There is so much exercise equipment out there that it is only natural for you to feel confused. One piece of equipment that you may have come across is the ankle weight, used to help athletes build up their leg muscles. It was only to be expected that runners would soon incorporate ankle weights while running. However, it turns out that running with ankle weights is not as good an idea as it seems.
What Are Ankle Weights?
Ankle weights are pouches filled with materials such as sand or pellets, and weigh between 1 pound to 5 pounds each. They are designed in such a way that you can strap them on between your calf and your foot for additional resistance as you exercise.
The Risks Of Using Ankle Weights When Running
Running is considered to be a form of endurance training, while using ankle weights comes under the category of strength training. It is therefore commonly believed that running with ankle weights is an efficient combination of strength training with endurance training that utilizes exercise time more productively. Unfortunately, reality paints an entirely different picture. The risks of using ankle weights while running far outweigh any perceived benefits.
Imbalanced Muscle Development
Advocates of using ankle weights while running will tell you that this helps to strength the quad muscles in your lower leg. Experienced runner-turned-physiotherapist Gabe Mirkin agrees with this observation, but he also adds that this is not actually a good thing.
Gabe explains that while ankle weights help to develop the quad muscles, they tend to ignore the hamstring muscles. The result is that there is an imbalance between the muscles in the front and the back of the leg, increasing the risk of injury while running.
Increased Risk Of Tendonitis
Running with ankle weights places additional stress on bones, muscles and knee, hip and ankle joints. This increases your risk of tendonitis, or inflammation in the tendons that keep your muscles firmly attached to your bones. If untreated or ignored, tendonitis can lead to a complication known as tendon rupture which may require surgical correction.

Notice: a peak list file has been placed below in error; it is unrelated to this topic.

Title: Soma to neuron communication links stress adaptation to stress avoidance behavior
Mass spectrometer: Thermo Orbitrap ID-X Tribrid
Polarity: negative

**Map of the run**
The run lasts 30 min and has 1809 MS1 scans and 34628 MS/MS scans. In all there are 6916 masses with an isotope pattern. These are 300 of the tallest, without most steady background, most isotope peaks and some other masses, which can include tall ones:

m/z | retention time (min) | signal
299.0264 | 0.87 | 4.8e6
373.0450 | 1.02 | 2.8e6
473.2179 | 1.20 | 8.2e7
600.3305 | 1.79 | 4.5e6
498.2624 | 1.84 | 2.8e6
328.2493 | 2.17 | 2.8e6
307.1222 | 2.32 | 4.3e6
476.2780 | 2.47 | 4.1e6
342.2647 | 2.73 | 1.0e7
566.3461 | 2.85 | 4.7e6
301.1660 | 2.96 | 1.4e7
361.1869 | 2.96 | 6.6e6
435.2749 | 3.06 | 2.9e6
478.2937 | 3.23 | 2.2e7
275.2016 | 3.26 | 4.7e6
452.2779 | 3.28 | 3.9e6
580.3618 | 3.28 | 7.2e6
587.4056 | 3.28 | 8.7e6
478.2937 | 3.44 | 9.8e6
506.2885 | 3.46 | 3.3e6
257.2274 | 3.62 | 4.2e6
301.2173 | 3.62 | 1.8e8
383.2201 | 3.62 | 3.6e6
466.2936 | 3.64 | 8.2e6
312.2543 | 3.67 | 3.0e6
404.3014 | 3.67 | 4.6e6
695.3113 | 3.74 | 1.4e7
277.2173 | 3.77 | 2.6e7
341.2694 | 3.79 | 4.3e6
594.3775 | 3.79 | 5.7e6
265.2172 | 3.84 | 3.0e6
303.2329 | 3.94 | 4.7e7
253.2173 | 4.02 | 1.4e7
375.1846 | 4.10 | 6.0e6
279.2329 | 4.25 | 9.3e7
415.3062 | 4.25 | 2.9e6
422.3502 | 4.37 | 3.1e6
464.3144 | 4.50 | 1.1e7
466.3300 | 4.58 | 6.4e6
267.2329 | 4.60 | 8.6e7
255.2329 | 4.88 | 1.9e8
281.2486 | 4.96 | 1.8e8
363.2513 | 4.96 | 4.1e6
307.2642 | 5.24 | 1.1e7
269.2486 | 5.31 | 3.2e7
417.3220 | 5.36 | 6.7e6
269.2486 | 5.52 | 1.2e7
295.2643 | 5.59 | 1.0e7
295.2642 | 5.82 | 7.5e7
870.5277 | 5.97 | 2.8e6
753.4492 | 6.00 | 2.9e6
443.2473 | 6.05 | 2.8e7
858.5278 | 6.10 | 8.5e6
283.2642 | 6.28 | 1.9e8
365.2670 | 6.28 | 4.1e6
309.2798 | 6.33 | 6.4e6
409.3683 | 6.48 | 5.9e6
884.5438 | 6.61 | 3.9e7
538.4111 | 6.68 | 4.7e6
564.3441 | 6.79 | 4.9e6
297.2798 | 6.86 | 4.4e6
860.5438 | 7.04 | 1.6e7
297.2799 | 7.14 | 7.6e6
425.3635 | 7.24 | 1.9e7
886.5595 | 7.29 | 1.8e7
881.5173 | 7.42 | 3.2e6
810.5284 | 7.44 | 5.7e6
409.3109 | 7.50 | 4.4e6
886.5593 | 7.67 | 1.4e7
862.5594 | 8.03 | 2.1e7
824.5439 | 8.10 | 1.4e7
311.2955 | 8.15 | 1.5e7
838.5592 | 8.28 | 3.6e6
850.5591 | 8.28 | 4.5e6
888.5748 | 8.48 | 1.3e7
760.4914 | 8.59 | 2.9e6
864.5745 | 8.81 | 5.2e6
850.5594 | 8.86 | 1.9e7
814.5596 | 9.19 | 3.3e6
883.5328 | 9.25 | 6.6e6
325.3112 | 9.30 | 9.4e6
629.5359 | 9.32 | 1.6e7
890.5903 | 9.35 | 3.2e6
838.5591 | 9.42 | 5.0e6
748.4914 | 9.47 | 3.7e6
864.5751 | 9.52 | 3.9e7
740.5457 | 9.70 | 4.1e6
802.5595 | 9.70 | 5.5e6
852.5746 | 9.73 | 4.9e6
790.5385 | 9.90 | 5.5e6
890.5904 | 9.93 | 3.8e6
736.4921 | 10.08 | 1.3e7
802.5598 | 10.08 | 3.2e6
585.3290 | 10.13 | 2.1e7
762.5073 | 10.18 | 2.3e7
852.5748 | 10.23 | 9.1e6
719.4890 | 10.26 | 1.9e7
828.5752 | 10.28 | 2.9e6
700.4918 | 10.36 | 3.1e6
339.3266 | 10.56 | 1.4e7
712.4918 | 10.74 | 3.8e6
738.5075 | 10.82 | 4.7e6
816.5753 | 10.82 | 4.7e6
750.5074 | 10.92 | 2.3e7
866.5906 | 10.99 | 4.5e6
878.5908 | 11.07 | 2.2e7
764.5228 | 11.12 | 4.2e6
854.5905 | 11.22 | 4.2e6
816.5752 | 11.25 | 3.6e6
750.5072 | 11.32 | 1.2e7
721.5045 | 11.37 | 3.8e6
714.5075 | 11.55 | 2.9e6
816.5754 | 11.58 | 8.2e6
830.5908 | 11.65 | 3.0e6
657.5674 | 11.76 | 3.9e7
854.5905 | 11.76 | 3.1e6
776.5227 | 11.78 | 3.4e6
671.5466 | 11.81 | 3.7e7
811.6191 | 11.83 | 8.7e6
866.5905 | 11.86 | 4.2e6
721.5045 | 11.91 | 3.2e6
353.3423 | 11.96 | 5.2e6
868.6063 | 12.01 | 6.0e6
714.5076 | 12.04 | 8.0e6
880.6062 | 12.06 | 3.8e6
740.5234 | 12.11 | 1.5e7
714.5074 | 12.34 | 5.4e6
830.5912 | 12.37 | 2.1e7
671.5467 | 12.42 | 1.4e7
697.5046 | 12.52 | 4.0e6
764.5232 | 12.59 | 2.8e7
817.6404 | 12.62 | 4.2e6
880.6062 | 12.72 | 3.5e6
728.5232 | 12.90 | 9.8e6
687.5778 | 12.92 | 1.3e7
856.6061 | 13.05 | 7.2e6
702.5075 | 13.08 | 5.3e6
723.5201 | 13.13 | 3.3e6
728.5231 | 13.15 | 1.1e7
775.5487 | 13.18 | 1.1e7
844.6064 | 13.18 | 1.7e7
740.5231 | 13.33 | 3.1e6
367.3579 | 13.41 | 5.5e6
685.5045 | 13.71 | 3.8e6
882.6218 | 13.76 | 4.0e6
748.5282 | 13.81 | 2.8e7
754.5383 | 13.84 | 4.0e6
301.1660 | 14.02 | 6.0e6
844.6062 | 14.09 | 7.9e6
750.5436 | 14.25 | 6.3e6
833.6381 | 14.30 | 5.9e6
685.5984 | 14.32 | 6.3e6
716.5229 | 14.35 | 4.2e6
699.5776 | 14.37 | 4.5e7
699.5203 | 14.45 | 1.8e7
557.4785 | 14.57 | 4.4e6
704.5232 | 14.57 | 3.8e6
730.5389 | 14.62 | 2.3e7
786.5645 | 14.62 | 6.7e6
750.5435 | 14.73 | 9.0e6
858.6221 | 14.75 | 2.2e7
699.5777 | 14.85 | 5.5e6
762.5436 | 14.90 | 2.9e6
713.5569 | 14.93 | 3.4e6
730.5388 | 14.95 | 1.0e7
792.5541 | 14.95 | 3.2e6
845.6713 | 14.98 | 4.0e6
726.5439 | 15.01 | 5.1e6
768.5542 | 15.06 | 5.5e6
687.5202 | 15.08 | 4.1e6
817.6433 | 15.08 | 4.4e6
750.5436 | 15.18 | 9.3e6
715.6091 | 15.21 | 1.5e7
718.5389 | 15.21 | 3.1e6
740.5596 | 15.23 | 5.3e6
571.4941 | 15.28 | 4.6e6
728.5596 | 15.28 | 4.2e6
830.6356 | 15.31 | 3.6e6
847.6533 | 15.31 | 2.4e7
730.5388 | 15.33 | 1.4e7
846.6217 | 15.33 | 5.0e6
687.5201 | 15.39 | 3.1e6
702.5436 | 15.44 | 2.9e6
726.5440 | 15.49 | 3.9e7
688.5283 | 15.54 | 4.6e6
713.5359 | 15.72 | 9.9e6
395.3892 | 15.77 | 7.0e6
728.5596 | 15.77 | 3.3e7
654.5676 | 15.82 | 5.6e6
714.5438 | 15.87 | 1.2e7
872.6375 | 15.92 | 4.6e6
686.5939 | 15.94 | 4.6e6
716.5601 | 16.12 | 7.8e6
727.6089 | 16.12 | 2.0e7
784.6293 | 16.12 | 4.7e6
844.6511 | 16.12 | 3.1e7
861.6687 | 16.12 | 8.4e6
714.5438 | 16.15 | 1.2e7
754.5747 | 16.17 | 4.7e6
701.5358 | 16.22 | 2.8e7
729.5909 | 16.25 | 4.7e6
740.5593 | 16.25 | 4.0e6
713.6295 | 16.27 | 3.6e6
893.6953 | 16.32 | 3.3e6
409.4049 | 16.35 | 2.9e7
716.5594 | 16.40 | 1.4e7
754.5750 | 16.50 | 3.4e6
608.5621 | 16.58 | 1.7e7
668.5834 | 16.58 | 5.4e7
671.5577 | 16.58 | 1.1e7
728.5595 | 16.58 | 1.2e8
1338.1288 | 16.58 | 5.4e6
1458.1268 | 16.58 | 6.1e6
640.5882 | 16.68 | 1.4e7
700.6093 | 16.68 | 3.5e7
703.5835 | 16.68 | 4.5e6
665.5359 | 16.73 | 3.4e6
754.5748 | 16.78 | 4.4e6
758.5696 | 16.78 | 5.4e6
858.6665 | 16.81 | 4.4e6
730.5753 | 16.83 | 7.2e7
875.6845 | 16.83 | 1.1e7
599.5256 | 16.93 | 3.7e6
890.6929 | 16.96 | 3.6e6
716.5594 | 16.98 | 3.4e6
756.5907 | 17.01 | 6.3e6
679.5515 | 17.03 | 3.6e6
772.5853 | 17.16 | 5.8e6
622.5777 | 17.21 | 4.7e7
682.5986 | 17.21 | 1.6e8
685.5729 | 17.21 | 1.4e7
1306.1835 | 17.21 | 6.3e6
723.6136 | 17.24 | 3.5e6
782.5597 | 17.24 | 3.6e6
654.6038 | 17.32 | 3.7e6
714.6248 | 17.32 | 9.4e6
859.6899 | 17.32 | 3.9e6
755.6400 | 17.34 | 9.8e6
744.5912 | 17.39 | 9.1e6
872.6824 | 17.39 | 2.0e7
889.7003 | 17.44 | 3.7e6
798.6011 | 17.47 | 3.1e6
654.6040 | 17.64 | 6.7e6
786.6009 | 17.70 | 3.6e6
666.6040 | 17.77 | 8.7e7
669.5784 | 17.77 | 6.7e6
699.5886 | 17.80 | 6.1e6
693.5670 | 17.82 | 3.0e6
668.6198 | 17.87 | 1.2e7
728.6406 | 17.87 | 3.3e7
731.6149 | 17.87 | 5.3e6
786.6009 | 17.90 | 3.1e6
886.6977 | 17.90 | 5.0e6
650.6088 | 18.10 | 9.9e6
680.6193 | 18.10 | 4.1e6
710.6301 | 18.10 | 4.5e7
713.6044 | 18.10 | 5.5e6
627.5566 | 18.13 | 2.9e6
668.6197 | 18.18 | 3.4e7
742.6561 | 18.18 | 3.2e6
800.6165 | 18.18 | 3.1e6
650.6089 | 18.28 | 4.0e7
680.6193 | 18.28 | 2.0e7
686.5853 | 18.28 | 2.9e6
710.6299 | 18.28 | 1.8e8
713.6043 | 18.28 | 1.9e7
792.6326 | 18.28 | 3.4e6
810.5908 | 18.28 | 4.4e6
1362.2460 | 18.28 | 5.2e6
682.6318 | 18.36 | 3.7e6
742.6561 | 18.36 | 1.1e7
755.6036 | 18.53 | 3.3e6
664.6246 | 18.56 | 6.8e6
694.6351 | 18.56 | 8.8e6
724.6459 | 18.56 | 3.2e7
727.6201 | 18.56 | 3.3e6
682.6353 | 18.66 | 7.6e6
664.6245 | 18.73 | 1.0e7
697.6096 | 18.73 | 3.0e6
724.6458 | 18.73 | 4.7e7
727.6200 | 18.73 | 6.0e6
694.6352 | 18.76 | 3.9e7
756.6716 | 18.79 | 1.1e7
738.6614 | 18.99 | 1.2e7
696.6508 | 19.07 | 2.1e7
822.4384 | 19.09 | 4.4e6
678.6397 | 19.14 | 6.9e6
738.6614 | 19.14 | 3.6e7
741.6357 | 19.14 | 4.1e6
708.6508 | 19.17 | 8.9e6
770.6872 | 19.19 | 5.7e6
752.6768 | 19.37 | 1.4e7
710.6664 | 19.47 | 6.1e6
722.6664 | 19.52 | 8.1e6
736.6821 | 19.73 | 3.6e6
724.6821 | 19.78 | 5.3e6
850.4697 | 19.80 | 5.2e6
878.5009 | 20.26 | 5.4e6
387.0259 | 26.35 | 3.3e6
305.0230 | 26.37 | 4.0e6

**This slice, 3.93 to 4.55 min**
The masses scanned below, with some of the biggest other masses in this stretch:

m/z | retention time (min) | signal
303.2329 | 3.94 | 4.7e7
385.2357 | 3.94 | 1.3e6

Disrupted Sense Of Balance
While you are running, the ankles help to absorb some of the impact on your legs. They also help to maintain your sense of balance while running by pulling your toes in and up towards your shin so that your foot is prepared for your next step. If you strap on ankle weights while running, this action is restricted, which disrupts your sense of balance and may cause you to fall and hurt yourself.
Increased Stress On Your Joints
Running with ankle weights also increases stress on joints. Your joints are the point where your bones are connected with ligaments, and your muscles and bones are connected with tendons. This complex arrangement makes your joints a very sensitive part of your body, and you need to be extra careful not to strain them any more than is necessary. Ankle weights pull your leg down, while your muscles are trying to lift them and this “tug of war” can strain your joints or cause your ligaments to stretch or tear.
Increased Strain On Lower Back Muscles
Your spine is instrumental in providing stability to your body. When you run, your spine helps to absorb some of the stress caused by impact. But when you add on ankle weights while running, you are only increasing the pressure on your spine, which may affect its ability to absorb shock. This in turn affects your body alignment and stability, damaging your lower back muscles.
What Can You Do Instead?
Safer alternatives to using ankle weights for running depend on what your goals are. If you are trying to build up strength in your leg, try adding resistance training and weight lifting in your exercise routine. If your goal is to make running more challenging, vary your speeds or locate some hilly terrain. Or if you absolutely must use ankle weights, try some pool workouts instead. The buoyancy provided by the water will offset some of the added strain on your legs.
Don’t forget to consult your physician or health care practitioner before considering any changes in your exercise routines. Stay safe!comments powered by Disqus